The ZOTAC GeForce RTX 3090 Trinity looks identical to the RTX 3080 Trinity we reviewed last week. It features a more traditional-looking card with a triple-slot, triple-fan setup of three 90 mm fans blowing air onto a pair of aluminium fin-stack heatsinks skewered by copper heatpipes that pull heat from the GPU through a vapor-chamber plate.
Dimensions of the card are 32 x 12 cm.
Installation requires three slots in your system.
Display connectivity options include three standard DisplayPort 1.4a and one HDMI 2.1. Interestingly, the USB-C port for VR headsets, which NVIDIA introduced on Turing Founders Editions, has been removed—guess it didn't take off as planned. The DisplayPort 1.4a outputs support Display Stream Compression (DSC) 1.2a, which lets you connect 4K displays at 120 Hz and 8K displays at 60 Hz. Ampere can drive two 8K displays at 60 Hz with just one cable per display.
Ampere is the first GPU to support HDMI 2.1, which increases bandwidth to 48 Gbps to support higher resolutions, like 4K144 and 8K30, with a single cable. With DSC, this goes up to 4K240 and 8K120. NVIDIA's new NVENC/NVDEC video engine is optimized to handle video tasks with minimal CPU load. The highlight here is added support for AV1 decode. Just like on Turing, you may also decode MPEG-2, VC1, VP8, VP9, H.264, and H.265 natively, at up to 8K@12-bit.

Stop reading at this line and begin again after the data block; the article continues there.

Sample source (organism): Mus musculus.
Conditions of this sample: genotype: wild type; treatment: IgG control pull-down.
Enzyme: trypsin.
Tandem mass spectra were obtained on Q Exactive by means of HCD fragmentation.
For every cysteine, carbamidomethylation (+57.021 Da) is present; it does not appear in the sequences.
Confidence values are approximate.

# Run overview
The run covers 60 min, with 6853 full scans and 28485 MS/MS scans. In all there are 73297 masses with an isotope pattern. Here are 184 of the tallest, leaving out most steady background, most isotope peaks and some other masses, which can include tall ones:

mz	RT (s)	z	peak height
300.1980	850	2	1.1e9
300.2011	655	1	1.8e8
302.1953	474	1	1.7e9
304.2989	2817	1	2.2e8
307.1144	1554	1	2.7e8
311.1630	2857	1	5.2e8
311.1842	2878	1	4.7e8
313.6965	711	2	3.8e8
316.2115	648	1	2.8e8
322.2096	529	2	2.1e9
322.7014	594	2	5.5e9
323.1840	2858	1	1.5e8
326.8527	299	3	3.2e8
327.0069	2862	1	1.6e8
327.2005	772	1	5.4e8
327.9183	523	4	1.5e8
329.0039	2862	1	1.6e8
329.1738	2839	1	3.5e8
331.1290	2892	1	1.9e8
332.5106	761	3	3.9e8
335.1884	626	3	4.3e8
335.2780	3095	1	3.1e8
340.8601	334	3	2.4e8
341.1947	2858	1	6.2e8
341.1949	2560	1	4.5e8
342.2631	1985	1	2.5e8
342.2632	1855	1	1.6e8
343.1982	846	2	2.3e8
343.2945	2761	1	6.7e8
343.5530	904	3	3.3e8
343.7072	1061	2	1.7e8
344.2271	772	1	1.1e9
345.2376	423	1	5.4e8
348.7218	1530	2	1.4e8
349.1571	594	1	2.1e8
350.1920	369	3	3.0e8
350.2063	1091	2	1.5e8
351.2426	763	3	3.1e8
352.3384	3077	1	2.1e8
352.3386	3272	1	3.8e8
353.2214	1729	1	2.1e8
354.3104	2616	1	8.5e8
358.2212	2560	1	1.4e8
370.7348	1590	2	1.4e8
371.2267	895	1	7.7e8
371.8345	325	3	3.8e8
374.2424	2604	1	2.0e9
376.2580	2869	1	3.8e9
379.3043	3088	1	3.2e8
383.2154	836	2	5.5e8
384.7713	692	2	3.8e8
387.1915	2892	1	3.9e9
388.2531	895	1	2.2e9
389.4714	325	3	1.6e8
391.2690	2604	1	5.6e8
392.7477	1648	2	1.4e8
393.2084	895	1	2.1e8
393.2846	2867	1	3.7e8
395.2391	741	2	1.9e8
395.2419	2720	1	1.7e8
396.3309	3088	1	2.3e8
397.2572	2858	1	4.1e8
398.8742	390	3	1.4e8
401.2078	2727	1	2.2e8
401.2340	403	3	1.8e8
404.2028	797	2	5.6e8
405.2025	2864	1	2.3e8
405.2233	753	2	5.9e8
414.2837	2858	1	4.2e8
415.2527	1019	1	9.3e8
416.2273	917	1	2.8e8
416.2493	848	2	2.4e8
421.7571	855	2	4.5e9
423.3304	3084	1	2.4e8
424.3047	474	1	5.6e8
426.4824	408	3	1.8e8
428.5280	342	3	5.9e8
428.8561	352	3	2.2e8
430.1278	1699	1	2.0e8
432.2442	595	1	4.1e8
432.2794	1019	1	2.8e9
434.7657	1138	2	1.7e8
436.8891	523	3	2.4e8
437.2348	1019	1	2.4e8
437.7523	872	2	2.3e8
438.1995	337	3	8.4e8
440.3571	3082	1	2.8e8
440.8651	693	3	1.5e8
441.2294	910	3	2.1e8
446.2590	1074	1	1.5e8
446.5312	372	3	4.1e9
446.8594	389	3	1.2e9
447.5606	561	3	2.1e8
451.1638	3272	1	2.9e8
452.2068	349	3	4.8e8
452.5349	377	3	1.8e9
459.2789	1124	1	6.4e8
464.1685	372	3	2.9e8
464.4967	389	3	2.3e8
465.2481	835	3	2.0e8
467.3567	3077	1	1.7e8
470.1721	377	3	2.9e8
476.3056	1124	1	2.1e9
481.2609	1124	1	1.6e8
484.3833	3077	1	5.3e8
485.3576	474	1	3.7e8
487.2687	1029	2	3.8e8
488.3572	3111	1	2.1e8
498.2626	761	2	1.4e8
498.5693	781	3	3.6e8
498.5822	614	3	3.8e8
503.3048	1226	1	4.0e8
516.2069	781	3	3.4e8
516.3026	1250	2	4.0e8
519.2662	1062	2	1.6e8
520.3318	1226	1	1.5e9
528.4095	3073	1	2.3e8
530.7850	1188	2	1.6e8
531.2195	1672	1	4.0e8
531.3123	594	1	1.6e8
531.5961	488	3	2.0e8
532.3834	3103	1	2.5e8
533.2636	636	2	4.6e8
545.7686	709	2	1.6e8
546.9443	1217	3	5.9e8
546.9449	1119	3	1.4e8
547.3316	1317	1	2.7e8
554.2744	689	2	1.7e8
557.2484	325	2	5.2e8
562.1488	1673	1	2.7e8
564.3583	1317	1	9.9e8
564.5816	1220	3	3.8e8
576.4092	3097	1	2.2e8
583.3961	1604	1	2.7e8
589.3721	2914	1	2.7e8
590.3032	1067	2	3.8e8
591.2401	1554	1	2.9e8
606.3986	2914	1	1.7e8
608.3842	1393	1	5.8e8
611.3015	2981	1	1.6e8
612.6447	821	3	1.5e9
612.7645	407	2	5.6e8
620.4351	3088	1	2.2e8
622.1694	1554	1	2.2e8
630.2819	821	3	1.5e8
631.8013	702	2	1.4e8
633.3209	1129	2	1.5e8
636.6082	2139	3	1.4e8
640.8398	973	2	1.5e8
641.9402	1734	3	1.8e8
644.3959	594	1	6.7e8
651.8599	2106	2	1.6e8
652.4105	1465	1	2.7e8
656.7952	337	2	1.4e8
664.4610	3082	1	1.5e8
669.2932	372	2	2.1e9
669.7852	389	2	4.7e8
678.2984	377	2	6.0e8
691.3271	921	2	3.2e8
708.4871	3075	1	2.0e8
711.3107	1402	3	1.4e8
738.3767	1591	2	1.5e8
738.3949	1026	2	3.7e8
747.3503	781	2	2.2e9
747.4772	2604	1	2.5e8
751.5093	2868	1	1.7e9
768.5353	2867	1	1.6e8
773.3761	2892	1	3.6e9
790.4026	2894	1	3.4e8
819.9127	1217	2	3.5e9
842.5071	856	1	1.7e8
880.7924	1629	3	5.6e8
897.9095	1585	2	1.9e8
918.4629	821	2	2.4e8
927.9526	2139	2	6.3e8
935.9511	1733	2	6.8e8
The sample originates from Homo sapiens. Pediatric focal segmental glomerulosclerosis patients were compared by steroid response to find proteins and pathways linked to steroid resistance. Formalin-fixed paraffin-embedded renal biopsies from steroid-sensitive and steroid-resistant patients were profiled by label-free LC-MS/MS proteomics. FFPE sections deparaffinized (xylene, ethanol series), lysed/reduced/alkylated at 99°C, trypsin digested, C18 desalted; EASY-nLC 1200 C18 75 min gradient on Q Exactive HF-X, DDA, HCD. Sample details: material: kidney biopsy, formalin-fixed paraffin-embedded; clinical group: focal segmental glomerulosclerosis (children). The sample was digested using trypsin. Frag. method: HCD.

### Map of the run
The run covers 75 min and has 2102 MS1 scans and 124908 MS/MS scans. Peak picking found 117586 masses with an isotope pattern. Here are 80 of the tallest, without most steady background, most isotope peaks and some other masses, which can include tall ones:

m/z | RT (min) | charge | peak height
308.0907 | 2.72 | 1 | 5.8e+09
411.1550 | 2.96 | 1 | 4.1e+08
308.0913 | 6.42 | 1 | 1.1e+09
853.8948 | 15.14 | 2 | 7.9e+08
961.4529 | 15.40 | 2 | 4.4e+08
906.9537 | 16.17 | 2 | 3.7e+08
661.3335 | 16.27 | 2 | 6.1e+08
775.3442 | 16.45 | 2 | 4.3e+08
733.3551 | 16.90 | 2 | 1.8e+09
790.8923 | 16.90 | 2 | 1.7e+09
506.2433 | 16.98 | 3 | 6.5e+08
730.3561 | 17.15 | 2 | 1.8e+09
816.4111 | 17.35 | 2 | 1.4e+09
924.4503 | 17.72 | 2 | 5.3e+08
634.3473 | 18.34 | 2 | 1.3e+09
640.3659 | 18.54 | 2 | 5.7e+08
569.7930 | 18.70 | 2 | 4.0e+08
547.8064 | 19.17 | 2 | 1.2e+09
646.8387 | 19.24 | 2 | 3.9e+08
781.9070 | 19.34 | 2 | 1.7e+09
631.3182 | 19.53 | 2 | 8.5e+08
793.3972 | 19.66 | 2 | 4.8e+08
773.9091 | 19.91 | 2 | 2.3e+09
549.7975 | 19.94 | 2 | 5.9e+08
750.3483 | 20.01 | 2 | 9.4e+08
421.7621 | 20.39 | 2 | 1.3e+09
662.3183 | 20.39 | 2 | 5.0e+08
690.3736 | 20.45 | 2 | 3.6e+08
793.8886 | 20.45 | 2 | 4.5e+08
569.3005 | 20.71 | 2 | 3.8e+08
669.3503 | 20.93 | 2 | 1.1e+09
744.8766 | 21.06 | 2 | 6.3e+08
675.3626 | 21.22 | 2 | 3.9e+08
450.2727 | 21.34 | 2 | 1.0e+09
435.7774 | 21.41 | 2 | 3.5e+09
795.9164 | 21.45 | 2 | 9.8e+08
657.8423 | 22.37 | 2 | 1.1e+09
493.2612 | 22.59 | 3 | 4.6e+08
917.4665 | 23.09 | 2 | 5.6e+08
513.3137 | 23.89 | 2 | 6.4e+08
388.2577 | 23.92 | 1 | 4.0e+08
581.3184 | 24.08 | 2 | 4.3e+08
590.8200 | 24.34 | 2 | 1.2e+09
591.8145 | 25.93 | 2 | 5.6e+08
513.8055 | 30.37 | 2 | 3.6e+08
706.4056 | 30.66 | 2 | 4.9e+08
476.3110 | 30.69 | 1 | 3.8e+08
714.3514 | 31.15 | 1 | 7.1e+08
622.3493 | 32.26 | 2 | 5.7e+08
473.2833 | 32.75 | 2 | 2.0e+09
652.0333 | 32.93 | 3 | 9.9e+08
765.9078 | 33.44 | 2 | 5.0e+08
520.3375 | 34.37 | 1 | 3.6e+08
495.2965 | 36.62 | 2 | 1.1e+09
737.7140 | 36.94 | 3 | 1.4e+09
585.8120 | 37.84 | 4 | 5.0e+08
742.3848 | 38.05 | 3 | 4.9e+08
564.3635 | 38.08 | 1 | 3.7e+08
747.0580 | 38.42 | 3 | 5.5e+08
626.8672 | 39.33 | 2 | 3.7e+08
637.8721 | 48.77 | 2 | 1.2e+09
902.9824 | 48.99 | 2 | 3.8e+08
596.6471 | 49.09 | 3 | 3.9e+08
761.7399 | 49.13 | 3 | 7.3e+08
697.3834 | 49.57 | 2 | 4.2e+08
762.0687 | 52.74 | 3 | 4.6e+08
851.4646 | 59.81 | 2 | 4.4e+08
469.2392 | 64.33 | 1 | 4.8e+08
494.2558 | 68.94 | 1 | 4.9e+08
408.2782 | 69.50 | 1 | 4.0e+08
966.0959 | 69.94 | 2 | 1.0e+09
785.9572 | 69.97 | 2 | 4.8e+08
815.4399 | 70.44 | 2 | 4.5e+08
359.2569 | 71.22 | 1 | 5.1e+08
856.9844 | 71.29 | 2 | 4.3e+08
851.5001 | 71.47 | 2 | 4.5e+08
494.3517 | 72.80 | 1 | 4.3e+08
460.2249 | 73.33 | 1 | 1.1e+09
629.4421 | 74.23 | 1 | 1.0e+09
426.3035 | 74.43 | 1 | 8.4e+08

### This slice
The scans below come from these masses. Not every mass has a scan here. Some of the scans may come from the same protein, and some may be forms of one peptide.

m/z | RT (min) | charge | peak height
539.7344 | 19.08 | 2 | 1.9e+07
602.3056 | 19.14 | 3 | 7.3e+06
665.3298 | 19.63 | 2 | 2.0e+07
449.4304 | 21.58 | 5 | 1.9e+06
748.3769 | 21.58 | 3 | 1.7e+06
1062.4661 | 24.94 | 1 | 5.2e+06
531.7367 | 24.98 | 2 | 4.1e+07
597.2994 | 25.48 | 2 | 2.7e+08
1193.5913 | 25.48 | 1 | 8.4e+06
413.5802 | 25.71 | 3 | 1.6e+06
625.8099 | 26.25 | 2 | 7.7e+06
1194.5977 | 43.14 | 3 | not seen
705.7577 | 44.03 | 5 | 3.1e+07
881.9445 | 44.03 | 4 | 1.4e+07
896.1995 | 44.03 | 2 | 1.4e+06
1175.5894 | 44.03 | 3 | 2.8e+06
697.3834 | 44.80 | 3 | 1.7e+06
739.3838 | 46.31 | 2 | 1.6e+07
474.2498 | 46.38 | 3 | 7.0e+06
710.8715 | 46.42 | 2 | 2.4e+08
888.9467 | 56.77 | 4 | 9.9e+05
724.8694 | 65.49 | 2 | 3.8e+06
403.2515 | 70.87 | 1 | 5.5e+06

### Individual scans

The encoder is identical to Turing. It supports H.264, H.265, and lossless at up to 8K@10-bit.
The card takes in two 8-pin PCIe power connectors. This setup is rated for 375 W.
The GeForce RTX 3090 supports SLI and features a newer-generation NVLink bridge interface, which means you can't use your NVLink bridge from your Turing cards. Be warned that with Ampere, NVIDIA isn't supporting SLI as in implicit multi-GPU (SLI as you know it), but explicit multi-GPU developed and supported by game developers. With multi-GPU game support being pretty much non-existent, this basically means SLI is dead. Perhaps creative and 3D modeling applications that support explicit multi-GPU can benefit from SLI.
Disassembling the ZOTAC GeForce RTX 3090 Trinity is fairly straightforward. The cooler features seven heatpipes and three 90 mm fans.
Once the main heatsink is removed, a metal frame that provides rigidity for the card becomes visible. It also helps cool the VRM circuitry.
The backplate protects the card against damage during installation and handling. Punched-in holes towards the end have airflow from the third fan go right though. Since the RTX 3090 has memory chips on both sides of the PCB, the backplate plays an important role in cooling.